By: Elliot Fung
If you are a full-time undergraduate student enrolled in at least 18 units, you are eligible to vote in this year’s McMaster Students Union presidential election. Here is some more information about the election and how you can successfully cast your ballot.
The president is the primary spokesperson for the MSU and serves as the representative for McMaster students to the university, Hamilton and the provincial and federal government.
The next MSU president will hold the position for a one-year term beginning on May 1, 2019 and ending on April 30, 2020.
The MSU president is also the chair of the board of directors of the Student Representative Assembly, which is comprised of the vice president (Finance), vice president (Administration) and vice president (Education).
This year’s election has four candidates: Madison Wesley, Jeffrey Campana, Josh Marando and Justin Lee. More information about their platforms can be found here.
The voting system will be “single transferable vote.” What this means is that, on your ballot, you will get to rank candidates in order of preference.
In particular, you will have the opportunity to rank your preference of candidate from one to four. However, you do not have to rank all candidates.
Your vote will count towards the candidate you rank first.
The candidate with a majority of total first choice votes will be the president-elect. If a majority is not achieved through the initial counting, the candidate with the least number of first-choice votes is eliminated.
However, if you voted for the eliminated candidate, your ballot still counts. Your vote will be transferred to your second-choice candidate. Votes are then recounted.
If a majority is still not achieved, the process of vote transfer is repeated until a candidate has a majority of first choice votes.
Should a candidate be disqualified or withdraw from the election after polling takes place, your vote will still count too as long as you indicated a second-choice candidate.
In this case, your vote would be transferred to your second-choice candidate.
Voting opens on Jan. 22 and closes on Jan. 24 at 5 p.m. Ballots are being sent out via email, so check your McMaster email as soon as you get the chance!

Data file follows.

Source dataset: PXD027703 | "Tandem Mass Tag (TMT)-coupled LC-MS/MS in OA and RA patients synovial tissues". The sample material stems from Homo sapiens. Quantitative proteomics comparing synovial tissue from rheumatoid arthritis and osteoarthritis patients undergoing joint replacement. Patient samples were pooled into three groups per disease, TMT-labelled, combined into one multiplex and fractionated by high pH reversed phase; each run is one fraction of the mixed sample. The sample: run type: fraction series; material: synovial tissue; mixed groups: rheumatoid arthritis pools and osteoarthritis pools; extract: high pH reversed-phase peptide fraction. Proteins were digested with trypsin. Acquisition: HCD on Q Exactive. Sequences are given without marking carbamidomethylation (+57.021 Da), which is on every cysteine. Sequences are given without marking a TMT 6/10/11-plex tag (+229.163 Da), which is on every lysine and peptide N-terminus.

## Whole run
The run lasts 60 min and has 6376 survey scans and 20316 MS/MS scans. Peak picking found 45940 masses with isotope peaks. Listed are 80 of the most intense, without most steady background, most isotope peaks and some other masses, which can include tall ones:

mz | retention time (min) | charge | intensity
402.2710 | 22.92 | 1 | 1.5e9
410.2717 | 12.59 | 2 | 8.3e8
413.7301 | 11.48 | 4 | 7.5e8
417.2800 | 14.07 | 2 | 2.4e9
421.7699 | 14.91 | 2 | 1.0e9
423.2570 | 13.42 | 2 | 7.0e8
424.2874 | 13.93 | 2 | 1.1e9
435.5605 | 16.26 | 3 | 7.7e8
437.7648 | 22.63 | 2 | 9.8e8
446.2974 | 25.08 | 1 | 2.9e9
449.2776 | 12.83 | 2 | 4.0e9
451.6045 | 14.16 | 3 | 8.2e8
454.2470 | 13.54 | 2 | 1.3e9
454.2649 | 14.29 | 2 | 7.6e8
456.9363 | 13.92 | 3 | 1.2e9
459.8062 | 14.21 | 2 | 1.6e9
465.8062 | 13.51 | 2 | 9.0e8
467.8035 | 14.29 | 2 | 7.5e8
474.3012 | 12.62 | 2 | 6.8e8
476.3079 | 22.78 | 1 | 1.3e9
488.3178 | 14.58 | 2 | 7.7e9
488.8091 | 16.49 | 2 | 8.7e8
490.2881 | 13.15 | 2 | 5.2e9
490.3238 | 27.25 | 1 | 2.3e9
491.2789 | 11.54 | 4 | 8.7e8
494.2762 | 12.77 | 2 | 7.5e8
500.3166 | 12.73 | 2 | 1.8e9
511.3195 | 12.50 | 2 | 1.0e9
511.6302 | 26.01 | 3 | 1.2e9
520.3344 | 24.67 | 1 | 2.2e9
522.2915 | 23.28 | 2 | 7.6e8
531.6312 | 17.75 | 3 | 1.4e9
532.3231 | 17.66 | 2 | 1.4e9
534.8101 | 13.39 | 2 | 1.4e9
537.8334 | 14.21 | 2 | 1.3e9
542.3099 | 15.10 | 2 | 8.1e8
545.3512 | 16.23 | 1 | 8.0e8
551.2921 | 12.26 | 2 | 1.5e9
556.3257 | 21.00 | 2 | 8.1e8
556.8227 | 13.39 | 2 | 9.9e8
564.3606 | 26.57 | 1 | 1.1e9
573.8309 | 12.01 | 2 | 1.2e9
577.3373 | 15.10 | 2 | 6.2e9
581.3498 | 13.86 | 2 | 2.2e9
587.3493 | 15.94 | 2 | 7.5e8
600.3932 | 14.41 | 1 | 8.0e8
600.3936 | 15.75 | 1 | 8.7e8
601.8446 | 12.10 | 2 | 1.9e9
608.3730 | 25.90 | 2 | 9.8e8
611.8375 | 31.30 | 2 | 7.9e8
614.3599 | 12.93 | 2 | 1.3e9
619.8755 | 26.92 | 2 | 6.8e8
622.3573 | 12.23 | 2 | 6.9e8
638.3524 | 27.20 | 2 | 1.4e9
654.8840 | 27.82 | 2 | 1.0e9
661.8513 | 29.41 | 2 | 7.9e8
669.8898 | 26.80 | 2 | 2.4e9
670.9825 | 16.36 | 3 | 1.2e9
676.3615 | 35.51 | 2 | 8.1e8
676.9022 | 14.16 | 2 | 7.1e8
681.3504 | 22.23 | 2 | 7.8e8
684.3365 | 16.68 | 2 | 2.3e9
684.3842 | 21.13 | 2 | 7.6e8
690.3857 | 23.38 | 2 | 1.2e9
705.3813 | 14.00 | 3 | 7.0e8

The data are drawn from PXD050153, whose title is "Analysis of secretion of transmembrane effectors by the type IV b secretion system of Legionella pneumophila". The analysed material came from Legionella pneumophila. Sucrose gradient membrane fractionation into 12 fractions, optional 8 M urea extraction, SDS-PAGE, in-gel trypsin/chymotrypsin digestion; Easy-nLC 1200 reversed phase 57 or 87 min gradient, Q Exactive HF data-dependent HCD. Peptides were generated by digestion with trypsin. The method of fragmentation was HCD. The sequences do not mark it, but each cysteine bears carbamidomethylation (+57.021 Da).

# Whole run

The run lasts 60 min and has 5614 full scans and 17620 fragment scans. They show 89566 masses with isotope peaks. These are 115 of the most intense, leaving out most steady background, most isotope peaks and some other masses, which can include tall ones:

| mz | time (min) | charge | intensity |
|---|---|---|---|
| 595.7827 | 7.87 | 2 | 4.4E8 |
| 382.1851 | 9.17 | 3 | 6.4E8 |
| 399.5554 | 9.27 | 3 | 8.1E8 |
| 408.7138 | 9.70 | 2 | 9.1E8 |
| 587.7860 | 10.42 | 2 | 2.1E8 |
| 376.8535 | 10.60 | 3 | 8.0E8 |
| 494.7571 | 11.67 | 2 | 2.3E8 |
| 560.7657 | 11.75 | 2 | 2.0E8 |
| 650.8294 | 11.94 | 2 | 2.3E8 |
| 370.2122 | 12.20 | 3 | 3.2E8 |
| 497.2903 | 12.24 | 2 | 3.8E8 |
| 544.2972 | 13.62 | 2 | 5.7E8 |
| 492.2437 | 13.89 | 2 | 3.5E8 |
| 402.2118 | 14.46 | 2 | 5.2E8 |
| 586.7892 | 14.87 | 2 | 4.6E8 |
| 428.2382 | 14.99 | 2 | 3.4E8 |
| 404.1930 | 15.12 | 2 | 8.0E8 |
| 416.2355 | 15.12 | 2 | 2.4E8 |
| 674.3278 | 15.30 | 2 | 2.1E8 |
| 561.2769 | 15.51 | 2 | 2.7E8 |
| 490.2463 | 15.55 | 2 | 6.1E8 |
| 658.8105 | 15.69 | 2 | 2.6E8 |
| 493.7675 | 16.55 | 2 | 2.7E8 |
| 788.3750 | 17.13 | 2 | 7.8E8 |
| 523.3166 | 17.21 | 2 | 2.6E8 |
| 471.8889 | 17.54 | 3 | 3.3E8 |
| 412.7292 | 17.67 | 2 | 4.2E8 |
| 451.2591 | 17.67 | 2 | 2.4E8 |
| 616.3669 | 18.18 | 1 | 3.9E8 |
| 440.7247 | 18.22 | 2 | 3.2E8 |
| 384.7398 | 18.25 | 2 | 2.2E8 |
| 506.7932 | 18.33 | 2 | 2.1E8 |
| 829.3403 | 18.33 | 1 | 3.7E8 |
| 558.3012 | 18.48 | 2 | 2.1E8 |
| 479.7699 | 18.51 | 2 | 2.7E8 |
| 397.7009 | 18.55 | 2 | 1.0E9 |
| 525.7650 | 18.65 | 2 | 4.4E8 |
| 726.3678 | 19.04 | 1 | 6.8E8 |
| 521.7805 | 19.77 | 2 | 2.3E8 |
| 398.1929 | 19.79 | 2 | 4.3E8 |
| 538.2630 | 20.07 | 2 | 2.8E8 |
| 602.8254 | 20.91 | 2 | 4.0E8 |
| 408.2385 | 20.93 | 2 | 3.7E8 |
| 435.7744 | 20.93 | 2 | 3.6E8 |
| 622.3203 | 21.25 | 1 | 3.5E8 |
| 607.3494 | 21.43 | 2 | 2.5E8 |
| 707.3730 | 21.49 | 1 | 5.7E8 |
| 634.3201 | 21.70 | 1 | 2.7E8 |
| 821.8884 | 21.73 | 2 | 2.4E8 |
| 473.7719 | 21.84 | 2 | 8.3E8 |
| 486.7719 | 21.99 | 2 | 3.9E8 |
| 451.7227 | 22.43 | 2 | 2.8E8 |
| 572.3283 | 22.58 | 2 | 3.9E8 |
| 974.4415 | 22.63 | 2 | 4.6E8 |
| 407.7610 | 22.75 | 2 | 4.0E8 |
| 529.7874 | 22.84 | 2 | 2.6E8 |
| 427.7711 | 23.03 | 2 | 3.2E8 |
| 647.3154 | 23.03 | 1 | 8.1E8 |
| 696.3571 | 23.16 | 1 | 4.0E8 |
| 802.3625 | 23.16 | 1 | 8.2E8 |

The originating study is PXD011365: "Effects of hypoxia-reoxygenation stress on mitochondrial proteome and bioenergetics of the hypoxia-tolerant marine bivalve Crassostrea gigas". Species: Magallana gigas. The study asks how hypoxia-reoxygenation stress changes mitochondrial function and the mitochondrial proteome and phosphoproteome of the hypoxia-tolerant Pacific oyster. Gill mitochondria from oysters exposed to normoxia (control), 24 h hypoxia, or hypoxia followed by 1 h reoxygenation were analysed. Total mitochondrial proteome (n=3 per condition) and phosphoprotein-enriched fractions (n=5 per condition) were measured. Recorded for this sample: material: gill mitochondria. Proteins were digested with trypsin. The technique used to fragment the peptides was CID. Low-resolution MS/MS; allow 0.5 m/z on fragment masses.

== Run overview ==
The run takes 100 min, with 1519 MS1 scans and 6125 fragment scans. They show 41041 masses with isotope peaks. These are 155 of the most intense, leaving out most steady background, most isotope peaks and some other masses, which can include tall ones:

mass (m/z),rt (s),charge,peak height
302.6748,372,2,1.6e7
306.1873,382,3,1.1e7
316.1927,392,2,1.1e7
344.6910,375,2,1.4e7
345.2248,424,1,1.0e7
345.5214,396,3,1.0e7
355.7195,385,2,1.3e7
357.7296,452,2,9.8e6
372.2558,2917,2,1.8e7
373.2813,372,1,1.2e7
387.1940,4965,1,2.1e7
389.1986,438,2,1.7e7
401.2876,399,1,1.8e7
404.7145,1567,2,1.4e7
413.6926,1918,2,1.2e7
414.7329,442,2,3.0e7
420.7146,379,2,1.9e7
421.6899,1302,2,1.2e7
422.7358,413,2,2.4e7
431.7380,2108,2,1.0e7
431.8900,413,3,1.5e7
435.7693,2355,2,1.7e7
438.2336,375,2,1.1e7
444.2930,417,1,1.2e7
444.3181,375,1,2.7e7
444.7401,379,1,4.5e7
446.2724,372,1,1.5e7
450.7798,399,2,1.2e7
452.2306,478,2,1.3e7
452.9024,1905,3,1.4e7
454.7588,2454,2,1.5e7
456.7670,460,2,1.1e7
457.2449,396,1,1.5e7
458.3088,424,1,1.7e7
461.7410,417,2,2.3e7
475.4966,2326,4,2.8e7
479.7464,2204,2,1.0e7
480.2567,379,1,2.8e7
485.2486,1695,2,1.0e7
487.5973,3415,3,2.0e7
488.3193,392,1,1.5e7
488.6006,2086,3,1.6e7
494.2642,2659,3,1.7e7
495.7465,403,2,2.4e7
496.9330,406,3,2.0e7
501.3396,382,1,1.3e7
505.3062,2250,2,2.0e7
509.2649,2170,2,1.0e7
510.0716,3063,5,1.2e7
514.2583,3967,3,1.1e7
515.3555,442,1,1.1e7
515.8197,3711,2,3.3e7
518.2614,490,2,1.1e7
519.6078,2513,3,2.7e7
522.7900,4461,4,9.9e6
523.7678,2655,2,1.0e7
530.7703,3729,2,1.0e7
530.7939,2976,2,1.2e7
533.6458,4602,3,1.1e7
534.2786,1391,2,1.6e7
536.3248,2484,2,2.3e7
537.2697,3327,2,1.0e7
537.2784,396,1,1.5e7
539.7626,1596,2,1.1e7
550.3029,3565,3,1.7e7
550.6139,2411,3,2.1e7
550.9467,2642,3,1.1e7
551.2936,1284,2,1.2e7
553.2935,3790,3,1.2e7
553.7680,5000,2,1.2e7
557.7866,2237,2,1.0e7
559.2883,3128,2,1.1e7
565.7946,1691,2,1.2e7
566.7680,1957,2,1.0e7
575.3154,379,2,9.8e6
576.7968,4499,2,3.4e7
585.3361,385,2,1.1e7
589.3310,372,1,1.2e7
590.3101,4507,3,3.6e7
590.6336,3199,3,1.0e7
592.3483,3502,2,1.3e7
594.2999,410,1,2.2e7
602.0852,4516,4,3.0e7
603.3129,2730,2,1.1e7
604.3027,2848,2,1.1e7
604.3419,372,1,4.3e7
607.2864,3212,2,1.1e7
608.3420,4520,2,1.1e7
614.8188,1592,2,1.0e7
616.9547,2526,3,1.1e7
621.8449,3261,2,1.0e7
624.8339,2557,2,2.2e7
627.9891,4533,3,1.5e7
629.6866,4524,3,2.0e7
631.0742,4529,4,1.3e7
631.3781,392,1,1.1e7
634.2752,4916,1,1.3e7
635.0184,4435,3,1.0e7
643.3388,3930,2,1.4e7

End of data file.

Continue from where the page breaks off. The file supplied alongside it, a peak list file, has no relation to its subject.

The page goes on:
You can also vote at www.msumcmaster.ca/vote. Log in using your Mac ID and an election link will appear if you are eligible to vote.
Justin Lee’s platform highlights 13 points, but almost all of them lack specificity and the ability to effect unique and meaningful change on campus.
Several of Lee’s initiatives do not specify how they differ from current McMaster Students Union projects, including his plan to improve the MSU’s social media presence.
Similarly, free menstrual products are already offered without charge by the Student Health Education Centre, the Student Wellness Centre, and the Women and Gender Equity Network. Lee’s plan to add these products to single use and female washrooms extend this service, but the logistics and costs of stocking the washrooms must be worked out.
Other points, such as strengthening student involvement in campus events and providing “life skills” programs to students, are vague. The proposal to provide fundraising training services for all MSU clubs in order to make them fiscally independent lacks context as to why it is necessary to improving student life or how it will affect MSU spending.
Where Lee’s ideas are novel, they lack feasibility and do not appear to be supported by consultations with relevant groups.
For instance, Lee does not appear to have consulted software developers, the Hamilton Street Railway or the MSU regarding his proposed “Uber for Buses” project.
There is also the obvious question regarding how such a project would be feasible and affect non-student HSR users.
Another project that Lee aspires to implement is an after-hours takeout service on campus. However, this project once again lacks detail as to how it will be implemented.
Lee’s platform, which primarily includes small projects, could also be more ambitious and comprehensive.
Points such as the addition of a second ClubsFest do not seem likely to make a noteworthy improvement to student life.
It is also worth noting that the day after the 2019 MSU presidentials campaign period kicked off, Lee still did not have an accessible official Instagram or Facebook page.
This lack of transparency about Lee’s platform appears to weaken Lee’s credibility.
Overall, there are significant gaps in Lee’s platform when it comes to addressing more prominent student concerns and ensuring that larger initiatives are both original and feasible.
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